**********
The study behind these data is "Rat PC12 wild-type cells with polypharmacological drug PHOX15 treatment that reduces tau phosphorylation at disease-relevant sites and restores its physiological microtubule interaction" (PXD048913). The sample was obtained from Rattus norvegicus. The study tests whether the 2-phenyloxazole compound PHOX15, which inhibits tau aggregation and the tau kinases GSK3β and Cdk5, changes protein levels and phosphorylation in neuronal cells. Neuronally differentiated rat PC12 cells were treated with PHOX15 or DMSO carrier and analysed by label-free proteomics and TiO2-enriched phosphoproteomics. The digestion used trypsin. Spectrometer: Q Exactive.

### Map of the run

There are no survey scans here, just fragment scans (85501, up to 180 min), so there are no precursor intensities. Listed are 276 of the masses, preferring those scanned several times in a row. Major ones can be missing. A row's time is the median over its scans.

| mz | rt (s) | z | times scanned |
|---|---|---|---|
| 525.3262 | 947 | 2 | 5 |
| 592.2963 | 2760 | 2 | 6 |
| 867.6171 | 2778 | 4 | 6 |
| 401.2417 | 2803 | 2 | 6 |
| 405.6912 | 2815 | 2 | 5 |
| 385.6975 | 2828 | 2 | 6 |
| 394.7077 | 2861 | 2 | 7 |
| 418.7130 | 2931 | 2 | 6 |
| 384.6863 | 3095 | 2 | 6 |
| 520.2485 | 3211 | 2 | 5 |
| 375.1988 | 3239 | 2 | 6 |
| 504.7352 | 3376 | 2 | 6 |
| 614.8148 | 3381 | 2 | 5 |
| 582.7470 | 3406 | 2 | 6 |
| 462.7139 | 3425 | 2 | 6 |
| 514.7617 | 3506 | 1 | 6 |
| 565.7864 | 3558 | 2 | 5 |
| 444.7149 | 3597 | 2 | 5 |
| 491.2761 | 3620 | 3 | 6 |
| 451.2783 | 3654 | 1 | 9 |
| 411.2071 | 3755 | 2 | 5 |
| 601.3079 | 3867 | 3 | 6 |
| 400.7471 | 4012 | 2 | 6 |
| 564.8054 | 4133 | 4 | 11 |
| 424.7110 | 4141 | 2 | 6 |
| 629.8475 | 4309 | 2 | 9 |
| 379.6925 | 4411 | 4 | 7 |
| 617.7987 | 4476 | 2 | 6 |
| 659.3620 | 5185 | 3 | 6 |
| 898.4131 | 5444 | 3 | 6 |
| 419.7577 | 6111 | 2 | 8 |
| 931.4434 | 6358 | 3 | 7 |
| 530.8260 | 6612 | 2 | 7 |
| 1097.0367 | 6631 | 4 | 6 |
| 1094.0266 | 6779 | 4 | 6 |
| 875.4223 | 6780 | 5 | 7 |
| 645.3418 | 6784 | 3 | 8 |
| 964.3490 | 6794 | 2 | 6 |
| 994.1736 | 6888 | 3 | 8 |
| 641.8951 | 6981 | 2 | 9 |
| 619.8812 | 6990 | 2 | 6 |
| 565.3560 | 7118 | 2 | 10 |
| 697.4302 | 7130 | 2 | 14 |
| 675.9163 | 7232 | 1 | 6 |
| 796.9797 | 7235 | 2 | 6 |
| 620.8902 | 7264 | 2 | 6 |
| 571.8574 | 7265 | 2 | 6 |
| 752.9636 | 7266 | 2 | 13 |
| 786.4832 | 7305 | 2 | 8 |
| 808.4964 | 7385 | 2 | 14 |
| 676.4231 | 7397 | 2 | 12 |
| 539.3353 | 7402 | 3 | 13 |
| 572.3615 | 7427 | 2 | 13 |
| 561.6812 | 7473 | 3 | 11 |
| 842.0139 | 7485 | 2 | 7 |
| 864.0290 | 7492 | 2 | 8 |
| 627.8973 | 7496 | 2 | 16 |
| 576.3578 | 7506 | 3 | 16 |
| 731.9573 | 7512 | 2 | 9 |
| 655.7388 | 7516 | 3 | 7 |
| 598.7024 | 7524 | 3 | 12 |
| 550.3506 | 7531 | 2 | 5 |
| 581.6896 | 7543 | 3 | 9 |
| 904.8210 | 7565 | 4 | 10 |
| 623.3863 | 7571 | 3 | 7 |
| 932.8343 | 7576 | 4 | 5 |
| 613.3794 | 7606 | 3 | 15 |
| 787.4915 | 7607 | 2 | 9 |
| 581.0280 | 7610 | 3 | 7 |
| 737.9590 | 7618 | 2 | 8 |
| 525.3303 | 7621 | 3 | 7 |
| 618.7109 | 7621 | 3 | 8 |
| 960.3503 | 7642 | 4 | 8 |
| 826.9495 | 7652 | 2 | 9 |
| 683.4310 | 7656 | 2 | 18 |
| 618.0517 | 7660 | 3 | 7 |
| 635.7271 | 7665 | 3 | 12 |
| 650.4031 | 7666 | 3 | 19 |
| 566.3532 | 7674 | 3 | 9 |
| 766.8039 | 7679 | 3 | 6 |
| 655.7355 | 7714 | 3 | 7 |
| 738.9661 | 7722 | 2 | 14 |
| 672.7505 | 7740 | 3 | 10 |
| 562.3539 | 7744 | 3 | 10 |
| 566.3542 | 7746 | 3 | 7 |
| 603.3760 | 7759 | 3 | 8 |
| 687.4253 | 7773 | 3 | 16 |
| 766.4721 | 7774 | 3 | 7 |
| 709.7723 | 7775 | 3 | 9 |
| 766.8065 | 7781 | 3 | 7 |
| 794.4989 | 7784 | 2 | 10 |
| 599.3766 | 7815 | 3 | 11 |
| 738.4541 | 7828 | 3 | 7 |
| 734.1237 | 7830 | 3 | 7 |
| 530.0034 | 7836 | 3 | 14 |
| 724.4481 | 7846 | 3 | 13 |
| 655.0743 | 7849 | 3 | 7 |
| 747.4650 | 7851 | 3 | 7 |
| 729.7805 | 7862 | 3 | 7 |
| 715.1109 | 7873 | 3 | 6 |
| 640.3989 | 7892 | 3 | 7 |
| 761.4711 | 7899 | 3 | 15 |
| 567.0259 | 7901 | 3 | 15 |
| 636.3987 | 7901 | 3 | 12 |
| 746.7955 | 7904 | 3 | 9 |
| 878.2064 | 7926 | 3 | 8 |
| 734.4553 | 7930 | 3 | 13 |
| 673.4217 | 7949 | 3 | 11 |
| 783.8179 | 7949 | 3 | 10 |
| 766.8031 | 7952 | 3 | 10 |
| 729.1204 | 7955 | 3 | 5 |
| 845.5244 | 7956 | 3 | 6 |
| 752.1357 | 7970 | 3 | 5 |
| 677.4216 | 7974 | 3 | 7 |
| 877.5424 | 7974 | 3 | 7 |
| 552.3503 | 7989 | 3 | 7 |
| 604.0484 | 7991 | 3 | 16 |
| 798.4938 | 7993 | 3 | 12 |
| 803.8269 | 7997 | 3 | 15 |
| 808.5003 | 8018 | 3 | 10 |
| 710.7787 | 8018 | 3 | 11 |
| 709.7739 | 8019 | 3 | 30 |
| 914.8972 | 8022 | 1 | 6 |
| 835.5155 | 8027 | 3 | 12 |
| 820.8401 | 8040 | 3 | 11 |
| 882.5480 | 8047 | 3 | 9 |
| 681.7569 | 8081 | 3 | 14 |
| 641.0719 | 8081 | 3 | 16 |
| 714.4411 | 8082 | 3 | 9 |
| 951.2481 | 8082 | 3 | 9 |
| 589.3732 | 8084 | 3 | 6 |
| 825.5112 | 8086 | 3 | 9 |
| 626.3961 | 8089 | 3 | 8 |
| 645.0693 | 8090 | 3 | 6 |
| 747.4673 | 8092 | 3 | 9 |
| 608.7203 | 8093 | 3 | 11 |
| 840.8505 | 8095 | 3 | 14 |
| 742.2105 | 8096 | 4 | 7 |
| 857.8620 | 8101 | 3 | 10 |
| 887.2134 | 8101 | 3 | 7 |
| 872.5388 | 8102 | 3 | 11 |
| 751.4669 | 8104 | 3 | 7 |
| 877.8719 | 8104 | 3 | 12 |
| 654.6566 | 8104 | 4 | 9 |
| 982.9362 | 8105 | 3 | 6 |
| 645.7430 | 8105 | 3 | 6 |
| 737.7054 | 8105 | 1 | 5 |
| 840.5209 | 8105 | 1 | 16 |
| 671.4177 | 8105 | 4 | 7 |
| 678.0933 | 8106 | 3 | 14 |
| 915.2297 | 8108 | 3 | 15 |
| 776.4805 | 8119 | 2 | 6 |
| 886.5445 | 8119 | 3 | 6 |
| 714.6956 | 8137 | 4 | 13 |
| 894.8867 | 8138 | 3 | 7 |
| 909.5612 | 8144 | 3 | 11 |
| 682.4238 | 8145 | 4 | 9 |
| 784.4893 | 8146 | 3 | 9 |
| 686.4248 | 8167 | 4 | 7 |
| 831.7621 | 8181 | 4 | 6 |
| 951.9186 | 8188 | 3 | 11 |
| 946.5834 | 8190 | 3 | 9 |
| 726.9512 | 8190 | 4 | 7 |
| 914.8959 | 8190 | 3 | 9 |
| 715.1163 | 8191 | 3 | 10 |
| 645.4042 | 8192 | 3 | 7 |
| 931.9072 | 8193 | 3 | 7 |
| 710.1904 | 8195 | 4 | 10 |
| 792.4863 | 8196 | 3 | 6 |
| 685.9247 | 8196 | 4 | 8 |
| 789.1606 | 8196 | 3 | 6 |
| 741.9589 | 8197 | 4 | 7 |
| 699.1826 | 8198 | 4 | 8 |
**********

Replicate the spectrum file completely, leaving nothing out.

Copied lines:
The study behind these data is "Rat PC12 wild-type cells with polypharmacological drug PHOX15 treatment that reduces tau phosphorylation at disease-relevant sites and restores its physiological microtubule interaction" (PXD048913). The sample was obtained from Rattus norvegicus. The study tests whether the 2-phenyloxazole compound PHOX15, which inhibits tau aggregation and the tau kinases GSK3β and Cdk5, changes protein levels and phosphorylation in neuronal cells. Neuronally differentiated rat PC12 cells were treated with PHOX15 or DMSO carrier and analysed by label-free proteomics and TiO2-enriched phosphoproteomics. The digestion used trypsin. Spectrometer: Q Exactive.

### Map of the run

There are no survey scans here, just fragment scans (85501, up to 180 min), so there are no precursor intensities. Listed are 276 of the masses, preferring those scanned several times in a row. Major ones can be missing. A row's time is the median over its scans.

| mz | rt (s) | z | times scanned |
|---|---|---|---|
| 525.3262 | 947 | 2 | 5 |
| 592.2963 | 2760 | 2 | 6 |
| 867.6171 | 2778 | 4 | 6 |
| 401.2417 | 2803 | 2 | 6 |
| 405.6912 | 2815 | 2 | 5 |
| 385.6975 | 2828 | 2 | 6 |
| 394.7077 | 2861 | 2 | 7 |
| 418.7130 | 2931 | 2 | 6 |
| 384.6863 | 3095 | 2 | 6 |
| 520.2485 | 3211 | 2 | 5 |
| 375.1988 | 3239 | 2 | 6 |
| 504.7352 | 3376 | 2 | 6 |
| 614.8148 | 3381 | 2 | 5 |
| 582.7470 | 3406 | 2 | 6 |
| 462.7139 | 3425 | 2 | 6 |
| 514.7617 | 3506 | 1 | 6 |
| 565.7864 | 3558 | 2 | 5 |
| 444.7149 | 3597 | 2 | 5 |
| 491.2761 | 3620 | 3 | 6 |
| 451.2783 | 3654 | 1 | 9 |
| 411.2071 | 3755 | 2 | 5 |
| 601.3079 | 3867 | 3 | 6 |
| 400.7471 | 4012 | 2 | 6 |
| 564.8054 | 4133 | 4 | 11 |
| 424.7110 | 4141 | 2 | 6 |
| 629.8475 | 4309 | 2 | 9 |
| 379.6925 | 4411 | 4 | 7 |
| 617.7987 | 4476 | 2 | 6 |
| 659.3620 | 5185 | 3 | 6 |
| 898.4131 | 5444 | 3 | 6 |
| 419.7577 | 6111 | 2 | 8 |
| 931.4434 | 6358 | 3 | 7 |
| 530.8260 | 6612 | 2 | 7 |
| 1097.0367 | 6631 | 4 | 6 |
| 1094.0266 | 6779 | 4 | 6 |
| 875.4223 | 6780 | 5 | 7 |
| 645.3418 | 6784 | 3 | 8 |
| 964.3490 | 6794 | 2 | 6 |
| 994.1736 | 6888 | 3 | 8 |
| 641.8951 | 6981 | 2 | 9 |
| 619.8812 | 6990 | 2 | 6 |
| 565.3560 | 7118 | 2 | 10 |
| 697.4302 | 7130 | 2 | 14 |
| 675.9163 | 7232 | 1 | 6 |
| 796.9797 | 7235 | 2 | 6 |
| 620.8902 | 7264 | 2 | 6 |
| 571.8574 | 7265 | 2 | 6 |
| 752.9636 | 7266 | 2 | 13 |
| 786.4832 | 7305 | 2 | 8 |
| 808.4964 | 7385 | 2 | 14 |
| 676.4231 | 7397 | 2 | 12 |
| 539.3353 | 7402 | 3 | 13 |
| 572.3615 | 7427 | 2 | 13 |
| 561.6812 | 7473 | 3 | 11 |
| 842.0139 | 7485 | 2 | 7 |
| 864.0290 | 7492 | 2 | 8 |
| 627.8973 | 7496 | 2 | 16 |
| 576.3578 | 7506 | 3 | 16 |
| 731.9573 | 7512 | 2 | 9 |
| 655.7388 | 7516 | 3 | 7 |
| 598.7024 | 7524 | 3 | 12 |
| 550.3506 | 7531 | 2 | 5 |
| 581.6896 | 7543 | 3 | 9 |
| 904.8210 | 7565 | 4 | 10 |
| 623.3863 | 7571 | 3 | 7 |
| 932.8343 | 7576 | 4 | 5 |
| 613.3794 | 7606 | 3 | 15 |
| 787.4915 | 7607 | 2 | 9 |
| 581.0280 | 7610 | 3 | 7 |
| 737.9590 | 7618 | 2 | 8 |
| 525.3303 | 7621 | 3 | 7 |
| 618.7109 | 7621 | 3 | 8 |
| 960.3503 | 7642 | 4 | 8 |
| 826.9495 | 7652 | 2 | 9 |
| 683.4310 | 7656 | 2 | 18 |
| 618.0517 | 7660 | 3 | 7 |
| 635.7271 | 7665 | 3 | 12 |
| 650.4031 | 7666 | 3 | 19 |
| 566.3532 | 7674 | 3 | 9 |
| 766.8039 | 7679 | 3 | 6 |
| 655.7355 | 7714 | 3 | 7 |
| 738.9661 | 7722 | 2 | 14 |
| 672.7505 | 7740 | 3 | 10 |
| 562.3539 | 7744 | 3 | 10 |
| 566.3542 | 7746 | 3 | 7 |
| 603.3760 | 7759 | 3 | 8 |
| 687.4253 | 7773 | 3 | 16 |
| 766.4721 | 7774 | 3 | 7 |
| 709.7723 | 7775 | 3 | 9 |
| 766.8065 | 7781 | 3 | 7 |
| 794.4989 | 7784 | 2 | 10 |
| 599.3766 | 7815 | 3 | 11 |
| 738.4541 | 7828 | 3 | 7 |
| 734.1237 | 7830 | 3 | 7 |
| 530.0034 | 7836 | 3 | 14 |
| 724.4481 | 7846 | 3 | 13 |
| 655.0743 | 7849 | 3 | 7 |
| 747.4650 | 7851 | 3 | 7 |
| 729.7805 | 7862 | 3 | 7 |
| 715.1109 | 7873 | 3 | 6 |
| 640.3989 | 7892 | 3 | 7 |
| 761.4711 | 7899 | 3 | 15 |
| 567.0259 | 7901 | 3 | 15 |
| 636.3987 | 7901 | 3 | 12 |
| 746.7955 | 7904 | 3 | 9 |
| 878.2064 | 7926 | 3 | 8 |
| 734.4553 | 7930 | 3 | 13 |
| 673.4217 | 7949 | 3 | 11 |
| 783.8179 | 7949 | 3 | 10 |
| 766.8031 | 7952 | 3 | 10 |
| 729.1204 | 7955 | 3 | 5 |
| 845.5244 | 7956 | 3 | 6 |
| 752.1357 | 7970 | 3 | 5 |
| 677.4216 | 7974 | 3 | 7 |
| 877.5424 | 7974 | 3 | 7 |
| 552.3503 | 7989 | 3 | 7 |
| 604.0484 | 7991 | 3 | 16 |
| 798.4938 | 7993 | 3 | 12 |
| 803.8269 | 7997 | 3 | 15 |
| 808.5003 | 8018 | 3 | 10 |
| 710.7787 | 8018 | 3 | 11 |
| 709.7739 | 8019 | 3 | 30 |
| 914.8972 | 8022 | 1 | 6 |
| 835.5155 | 8027 | 3 | 12 |
| 820.8401 | 8040 | 3 | 11 |
| 882.5480 | 8047 | 3 | 9 |
| 681.7569 | 8081 | 3 | 14 |
| 641.0719 | 8081 | 3 | 16 |
| 714.4411 | 8082 | 3 | 9 |
| 951.2481 | 8082 | 3 | 9 |
| 589.3732 | 8084 | 3 | 6 |
| 825.5112 | 8086 | 3 | 9 |
| 626.3961 | 8089 | 3 | 8 |
| 645.0693 | 8090 | 3 | 6 |
| 747.4673 | 8092 | 3 | 9 |
| 608.7203 | 8093 | 3 | 11 |
| 840.8505 | 8095 | 3 | 14 |
| 742.2105 | 8096 | 4 | 7 |
| 857.8620 | 8101 | 3 | 10 |
| 887.2134 | 8101 | 3 | 7 |
| 872.5388 | 8102 | 3 | 11 |
| 751.4669 | 8104 | 3 | 7 |
| 877.8719 | 8104 | 3 | 12 |
| 654.6566 | 8104 | 4 | 9 |
| 982.9362 | 8105 | 3 | 6 |
| 645.7430 | 8105 | 3 | 6 |
| 737.7054 | 8105 | 1 | 5 |
| 840.5209 | 8105 | 1 | 16 |
| 671.4177 | 8105 | 4 | 7 |
| 678.0933 | 8106 | 3 | 14 |
| 915.2297 | 8108 | 3 | 15 |
| 776.4805 | 8119 | 2 | 6 |
| 886.5445 | 8119 | 3 | 6 |
| 714.6956 | 8137 | 4 | 13 |
| 894.8867 | 8138 | 3 | 7 |
| 909.5612 | 8144 | 3 | 11 |
| 682.4238 | 8145 | 4 | 9 |
| 784.4893 | 8146 | 3 | 9 |
| 686.4248 | 8167 | 4 | 7 |
| 831.7621 | 8181 | 4 | 6 |
| 951.9186 | 8188 | 3 | 11 |
| 946.5834 | 8190 | 3 | 9 |
| 726.9512 | 8190 | 4 | 7 |
| 914.8959 | 8190 | 3 | 9 |
| 715.1163 | 8191 | 3 | 10 |
| 645.4042 | 8192 | 3 | 7 |
| 931.9072 | 8193 | 3 | 7 |
| 710.1904 | 8195 | 4 | 10 |
| 792.4863 | 8196 | 3 | 6 |
| 685.9247 | 8196 | 4 | 8 |
| 789.1606 | 8196 | 3 | 6 |
| 741.9589 | 8197 | 4 | 7 |
| 699.1826 | 8198 | 4 | 8 |